one another in the international arena not only as two superpowers, but also as the creators of two opposing and incompatible philosophies, forms of government, and ways of life. This competition took place during the Cold War. This is the impetus that motivates these two nations to take action and further develop their connection with one another.
“The choice of countries” determines whether such governments will become customers of blocs or continue to operate freely. This occurs while the two superpowers work out how to exert influence over less powerful states.
If this reading of our intervention policy is right, then the United States has successfully interfered in a way that is both wise and effective. Their policy of involvement has been shaped by the United States’ ideological aversion to communism and potential uprisings led by communists, and this aversion has impacted their policy. This unfortunate encounter with defeat should prove to be an extremely valuable learning opportunity for the United States. The United States has spent significantly more than $100 billion intervening in the political, military, and economic affairs of other nations, and it is currently engaged in a costly and complicated war to construct a nation in South Vietnam. The United States has also spent a significant amount of time and resources on this war. Only America’s adversaries would dare to turn their backs on the unrivaled generosity of these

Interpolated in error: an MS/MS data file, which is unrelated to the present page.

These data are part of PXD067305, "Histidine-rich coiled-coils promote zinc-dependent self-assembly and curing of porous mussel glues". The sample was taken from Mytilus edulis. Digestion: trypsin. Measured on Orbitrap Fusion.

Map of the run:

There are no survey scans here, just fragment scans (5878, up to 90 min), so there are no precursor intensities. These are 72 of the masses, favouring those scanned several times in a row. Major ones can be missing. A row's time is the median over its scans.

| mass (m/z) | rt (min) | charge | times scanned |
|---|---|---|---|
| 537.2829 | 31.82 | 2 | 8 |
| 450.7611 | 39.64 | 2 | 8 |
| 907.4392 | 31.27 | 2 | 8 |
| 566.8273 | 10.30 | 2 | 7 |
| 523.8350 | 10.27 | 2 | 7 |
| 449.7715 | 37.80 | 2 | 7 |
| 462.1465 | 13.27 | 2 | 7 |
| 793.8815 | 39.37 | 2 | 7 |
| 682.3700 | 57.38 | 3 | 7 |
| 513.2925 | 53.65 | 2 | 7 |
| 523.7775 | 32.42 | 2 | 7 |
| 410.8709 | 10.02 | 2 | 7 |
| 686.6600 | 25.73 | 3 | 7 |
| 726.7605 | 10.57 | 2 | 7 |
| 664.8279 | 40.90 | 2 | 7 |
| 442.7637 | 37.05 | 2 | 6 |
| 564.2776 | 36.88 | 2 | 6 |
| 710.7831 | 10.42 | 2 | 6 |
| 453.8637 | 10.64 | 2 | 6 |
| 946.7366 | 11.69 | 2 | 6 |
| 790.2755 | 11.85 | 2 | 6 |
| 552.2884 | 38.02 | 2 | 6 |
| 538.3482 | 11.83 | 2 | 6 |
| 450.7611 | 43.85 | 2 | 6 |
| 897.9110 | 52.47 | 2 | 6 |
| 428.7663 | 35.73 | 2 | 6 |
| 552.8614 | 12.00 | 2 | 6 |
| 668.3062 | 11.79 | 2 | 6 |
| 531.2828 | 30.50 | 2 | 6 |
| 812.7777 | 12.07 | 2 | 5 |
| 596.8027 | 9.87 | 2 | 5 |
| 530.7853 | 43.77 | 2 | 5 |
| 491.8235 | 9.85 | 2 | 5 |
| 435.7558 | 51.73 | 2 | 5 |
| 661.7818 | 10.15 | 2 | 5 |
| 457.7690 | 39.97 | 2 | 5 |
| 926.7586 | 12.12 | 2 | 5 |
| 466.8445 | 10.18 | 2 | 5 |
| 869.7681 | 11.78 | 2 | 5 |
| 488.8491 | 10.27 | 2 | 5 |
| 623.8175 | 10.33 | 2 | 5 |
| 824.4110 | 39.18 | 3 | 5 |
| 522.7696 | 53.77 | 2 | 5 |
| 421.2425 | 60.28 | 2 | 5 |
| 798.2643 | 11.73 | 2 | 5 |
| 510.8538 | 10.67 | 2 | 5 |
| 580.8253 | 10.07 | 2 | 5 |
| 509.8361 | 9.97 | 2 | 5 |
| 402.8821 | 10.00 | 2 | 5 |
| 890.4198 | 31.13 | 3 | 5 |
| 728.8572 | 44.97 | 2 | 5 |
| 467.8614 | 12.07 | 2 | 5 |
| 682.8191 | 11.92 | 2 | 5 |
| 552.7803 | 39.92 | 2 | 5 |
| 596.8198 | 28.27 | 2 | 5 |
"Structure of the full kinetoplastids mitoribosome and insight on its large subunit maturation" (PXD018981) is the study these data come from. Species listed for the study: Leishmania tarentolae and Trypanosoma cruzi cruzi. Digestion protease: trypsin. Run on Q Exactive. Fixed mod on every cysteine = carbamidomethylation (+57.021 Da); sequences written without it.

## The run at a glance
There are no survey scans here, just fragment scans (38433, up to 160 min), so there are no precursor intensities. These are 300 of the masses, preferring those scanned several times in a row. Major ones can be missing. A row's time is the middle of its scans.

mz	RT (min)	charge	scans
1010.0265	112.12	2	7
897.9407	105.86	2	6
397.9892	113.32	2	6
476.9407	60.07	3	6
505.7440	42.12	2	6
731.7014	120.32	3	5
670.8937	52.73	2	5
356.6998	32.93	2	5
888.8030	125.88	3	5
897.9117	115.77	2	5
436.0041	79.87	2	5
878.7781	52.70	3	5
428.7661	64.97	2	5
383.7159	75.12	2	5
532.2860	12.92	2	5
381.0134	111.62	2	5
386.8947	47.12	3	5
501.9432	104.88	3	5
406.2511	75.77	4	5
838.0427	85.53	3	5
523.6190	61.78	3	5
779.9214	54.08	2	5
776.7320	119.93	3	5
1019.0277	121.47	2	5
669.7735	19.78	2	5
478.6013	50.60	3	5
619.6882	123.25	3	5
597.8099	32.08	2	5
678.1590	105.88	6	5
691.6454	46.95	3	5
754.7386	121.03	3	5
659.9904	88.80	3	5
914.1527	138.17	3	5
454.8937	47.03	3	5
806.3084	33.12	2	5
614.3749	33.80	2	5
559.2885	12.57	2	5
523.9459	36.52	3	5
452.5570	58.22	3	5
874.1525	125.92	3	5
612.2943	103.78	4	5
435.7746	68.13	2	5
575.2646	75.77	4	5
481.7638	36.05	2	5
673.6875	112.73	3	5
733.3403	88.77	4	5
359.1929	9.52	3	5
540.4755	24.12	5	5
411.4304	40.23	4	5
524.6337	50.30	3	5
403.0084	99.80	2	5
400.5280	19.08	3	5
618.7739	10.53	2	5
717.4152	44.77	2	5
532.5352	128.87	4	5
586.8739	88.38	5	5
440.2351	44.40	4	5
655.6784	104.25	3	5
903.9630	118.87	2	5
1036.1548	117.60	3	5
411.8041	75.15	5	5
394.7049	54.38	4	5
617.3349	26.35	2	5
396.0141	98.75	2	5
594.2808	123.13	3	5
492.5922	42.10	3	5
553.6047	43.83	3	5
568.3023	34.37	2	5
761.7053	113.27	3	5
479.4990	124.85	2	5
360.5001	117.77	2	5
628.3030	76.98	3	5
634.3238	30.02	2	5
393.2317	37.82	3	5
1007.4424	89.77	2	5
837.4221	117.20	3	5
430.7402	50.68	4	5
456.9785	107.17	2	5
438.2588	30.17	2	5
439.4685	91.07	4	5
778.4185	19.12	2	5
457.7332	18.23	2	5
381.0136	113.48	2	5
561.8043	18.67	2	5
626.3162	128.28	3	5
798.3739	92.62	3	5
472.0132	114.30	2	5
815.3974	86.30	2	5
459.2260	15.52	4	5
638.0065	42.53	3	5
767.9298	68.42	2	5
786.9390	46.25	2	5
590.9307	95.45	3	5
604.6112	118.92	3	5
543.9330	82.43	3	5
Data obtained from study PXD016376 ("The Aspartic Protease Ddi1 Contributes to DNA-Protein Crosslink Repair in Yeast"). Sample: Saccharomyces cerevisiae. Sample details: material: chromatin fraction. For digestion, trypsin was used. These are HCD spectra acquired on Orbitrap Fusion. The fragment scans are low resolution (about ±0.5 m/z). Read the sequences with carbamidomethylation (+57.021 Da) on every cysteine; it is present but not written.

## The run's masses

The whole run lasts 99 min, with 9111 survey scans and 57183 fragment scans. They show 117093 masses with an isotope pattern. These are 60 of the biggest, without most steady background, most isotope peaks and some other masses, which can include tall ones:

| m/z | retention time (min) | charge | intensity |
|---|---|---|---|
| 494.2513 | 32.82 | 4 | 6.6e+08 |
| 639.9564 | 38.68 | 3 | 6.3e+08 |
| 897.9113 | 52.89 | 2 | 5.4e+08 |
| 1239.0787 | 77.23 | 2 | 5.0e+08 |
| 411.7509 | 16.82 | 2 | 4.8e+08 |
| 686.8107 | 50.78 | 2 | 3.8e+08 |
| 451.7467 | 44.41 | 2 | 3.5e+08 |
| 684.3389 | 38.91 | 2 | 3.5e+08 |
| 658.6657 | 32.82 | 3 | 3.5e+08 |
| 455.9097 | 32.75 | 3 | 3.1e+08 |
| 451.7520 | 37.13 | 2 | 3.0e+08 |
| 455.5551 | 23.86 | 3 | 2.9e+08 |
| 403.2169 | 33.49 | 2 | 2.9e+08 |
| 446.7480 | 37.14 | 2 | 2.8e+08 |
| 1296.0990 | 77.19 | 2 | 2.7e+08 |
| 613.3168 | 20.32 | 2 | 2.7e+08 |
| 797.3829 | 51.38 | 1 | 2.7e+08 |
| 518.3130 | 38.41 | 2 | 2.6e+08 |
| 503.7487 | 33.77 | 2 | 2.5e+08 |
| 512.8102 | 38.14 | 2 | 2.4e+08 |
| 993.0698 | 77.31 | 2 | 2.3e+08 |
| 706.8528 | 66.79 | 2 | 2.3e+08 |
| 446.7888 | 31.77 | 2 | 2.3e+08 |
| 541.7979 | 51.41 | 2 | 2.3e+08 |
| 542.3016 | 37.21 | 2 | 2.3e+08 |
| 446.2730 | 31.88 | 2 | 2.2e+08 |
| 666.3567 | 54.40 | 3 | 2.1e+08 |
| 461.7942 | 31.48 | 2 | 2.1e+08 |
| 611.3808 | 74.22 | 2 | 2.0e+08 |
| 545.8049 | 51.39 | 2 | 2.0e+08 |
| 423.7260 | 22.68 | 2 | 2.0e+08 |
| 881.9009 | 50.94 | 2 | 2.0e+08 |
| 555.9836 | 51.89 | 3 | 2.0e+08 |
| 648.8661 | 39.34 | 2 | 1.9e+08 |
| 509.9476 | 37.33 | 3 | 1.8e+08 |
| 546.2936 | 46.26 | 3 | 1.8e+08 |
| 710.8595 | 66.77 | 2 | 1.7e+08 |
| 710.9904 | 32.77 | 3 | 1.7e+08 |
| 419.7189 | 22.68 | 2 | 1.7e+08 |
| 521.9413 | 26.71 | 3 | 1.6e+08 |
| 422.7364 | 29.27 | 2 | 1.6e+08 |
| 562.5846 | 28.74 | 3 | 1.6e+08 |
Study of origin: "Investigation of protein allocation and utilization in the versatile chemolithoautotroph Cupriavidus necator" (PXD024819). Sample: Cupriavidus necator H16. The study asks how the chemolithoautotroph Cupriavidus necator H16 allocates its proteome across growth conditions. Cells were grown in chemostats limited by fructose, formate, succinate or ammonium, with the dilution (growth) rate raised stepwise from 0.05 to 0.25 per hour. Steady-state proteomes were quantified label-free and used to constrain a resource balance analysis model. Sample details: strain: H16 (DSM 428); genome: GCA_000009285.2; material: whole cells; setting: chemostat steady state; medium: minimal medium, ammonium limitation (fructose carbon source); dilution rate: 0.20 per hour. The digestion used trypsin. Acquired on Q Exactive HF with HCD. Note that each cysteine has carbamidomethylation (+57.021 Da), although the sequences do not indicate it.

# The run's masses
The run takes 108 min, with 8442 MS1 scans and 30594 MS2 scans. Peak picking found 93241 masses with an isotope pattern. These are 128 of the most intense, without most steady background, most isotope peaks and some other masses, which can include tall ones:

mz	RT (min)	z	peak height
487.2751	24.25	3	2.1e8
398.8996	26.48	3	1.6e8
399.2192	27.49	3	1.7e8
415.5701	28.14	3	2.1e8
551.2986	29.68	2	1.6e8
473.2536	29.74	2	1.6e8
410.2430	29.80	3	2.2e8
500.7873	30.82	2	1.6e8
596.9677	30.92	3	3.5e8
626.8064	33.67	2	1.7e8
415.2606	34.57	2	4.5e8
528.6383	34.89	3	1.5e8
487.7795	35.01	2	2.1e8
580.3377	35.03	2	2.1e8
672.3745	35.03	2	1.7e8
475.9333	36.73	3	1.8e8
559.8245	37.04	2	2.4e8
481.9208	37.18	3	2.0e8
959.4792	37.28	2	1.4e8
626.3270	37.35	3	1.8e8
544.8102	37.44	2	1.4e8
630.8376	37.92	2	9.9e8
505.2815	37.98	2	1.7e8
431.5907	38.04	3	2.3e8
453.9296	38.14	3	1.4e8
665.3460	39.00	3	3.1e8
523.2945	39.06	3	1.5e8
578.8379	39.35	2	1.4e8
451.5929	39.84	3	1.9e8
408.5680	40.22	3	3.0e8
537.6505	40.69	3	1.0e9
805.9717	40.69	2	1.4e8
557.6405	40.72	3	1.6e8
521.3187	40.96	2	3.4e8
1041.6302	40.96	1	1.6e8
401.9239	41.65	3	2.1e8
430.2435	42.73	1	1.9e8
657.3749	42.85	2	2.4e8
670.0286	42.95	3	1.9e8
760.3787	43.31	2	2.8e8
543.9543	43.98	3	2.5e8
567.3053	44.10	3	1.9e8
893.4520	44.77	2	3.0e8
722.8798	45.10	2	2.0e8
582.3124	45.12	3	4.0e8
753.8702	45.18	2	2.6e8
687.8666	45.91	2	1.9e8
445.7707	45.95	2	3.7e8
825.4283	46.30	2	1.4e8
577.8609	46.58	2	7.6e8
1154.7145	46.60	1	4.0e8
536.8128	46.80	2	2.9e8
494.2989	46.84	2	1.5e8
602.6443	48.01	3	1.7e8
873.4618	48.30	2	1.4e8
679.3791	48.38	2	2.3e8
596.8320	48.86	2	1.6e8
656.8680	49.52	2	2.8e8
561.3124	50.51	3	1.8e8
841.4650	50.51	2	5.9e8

initiatives, which have no previous example in human history. But were these strategies the best option? Have the commitments made, and the risks taken been appropriate considering what was expected and what transpired? And did they succeed, in fact?
The economic assistance provided by the United States
has been effective in bolstering economies that were already amid the development process. On the other hand, the assistance has largely been unsuccessful in establishing economic development in areas where none existed before. As a result of this failure, the United States has developed the conceptual idea of concentrating aid on the few nations that are able to make use of it, as opposed to providing aid to the many nations who need it. This principle of selectivity is sound in theory; however, its consistent application in practice has been thwarted by harsh political and military realities, which may necessitate the provision of economic aid that is not economically justified. In addition, its consistent application is difficult due to considerations derived from the ideological concerns that were discussed earlier. The concept of exercising judgment must likewise be applied to the worlds of politics and the armed forces. The United States currently has a tremendously exaggerated view of what may be achieved for the benefit of another nation through participation in the affairs of that nation. The boundless ideological commitment inevitably results in this consequence, which is an overestimation of the ability to act. It is not going to be based on broad ideological commitments or an unquestioning dependence on American strength; rather, the selection of these occasions will be determined after carefully considering the interests involved and the power that is available. If the United States adheres to this norm, it will be necessary for it to intervene less and will lead to greater levels of success.
By: Maryam Khan, CIGA Research Associate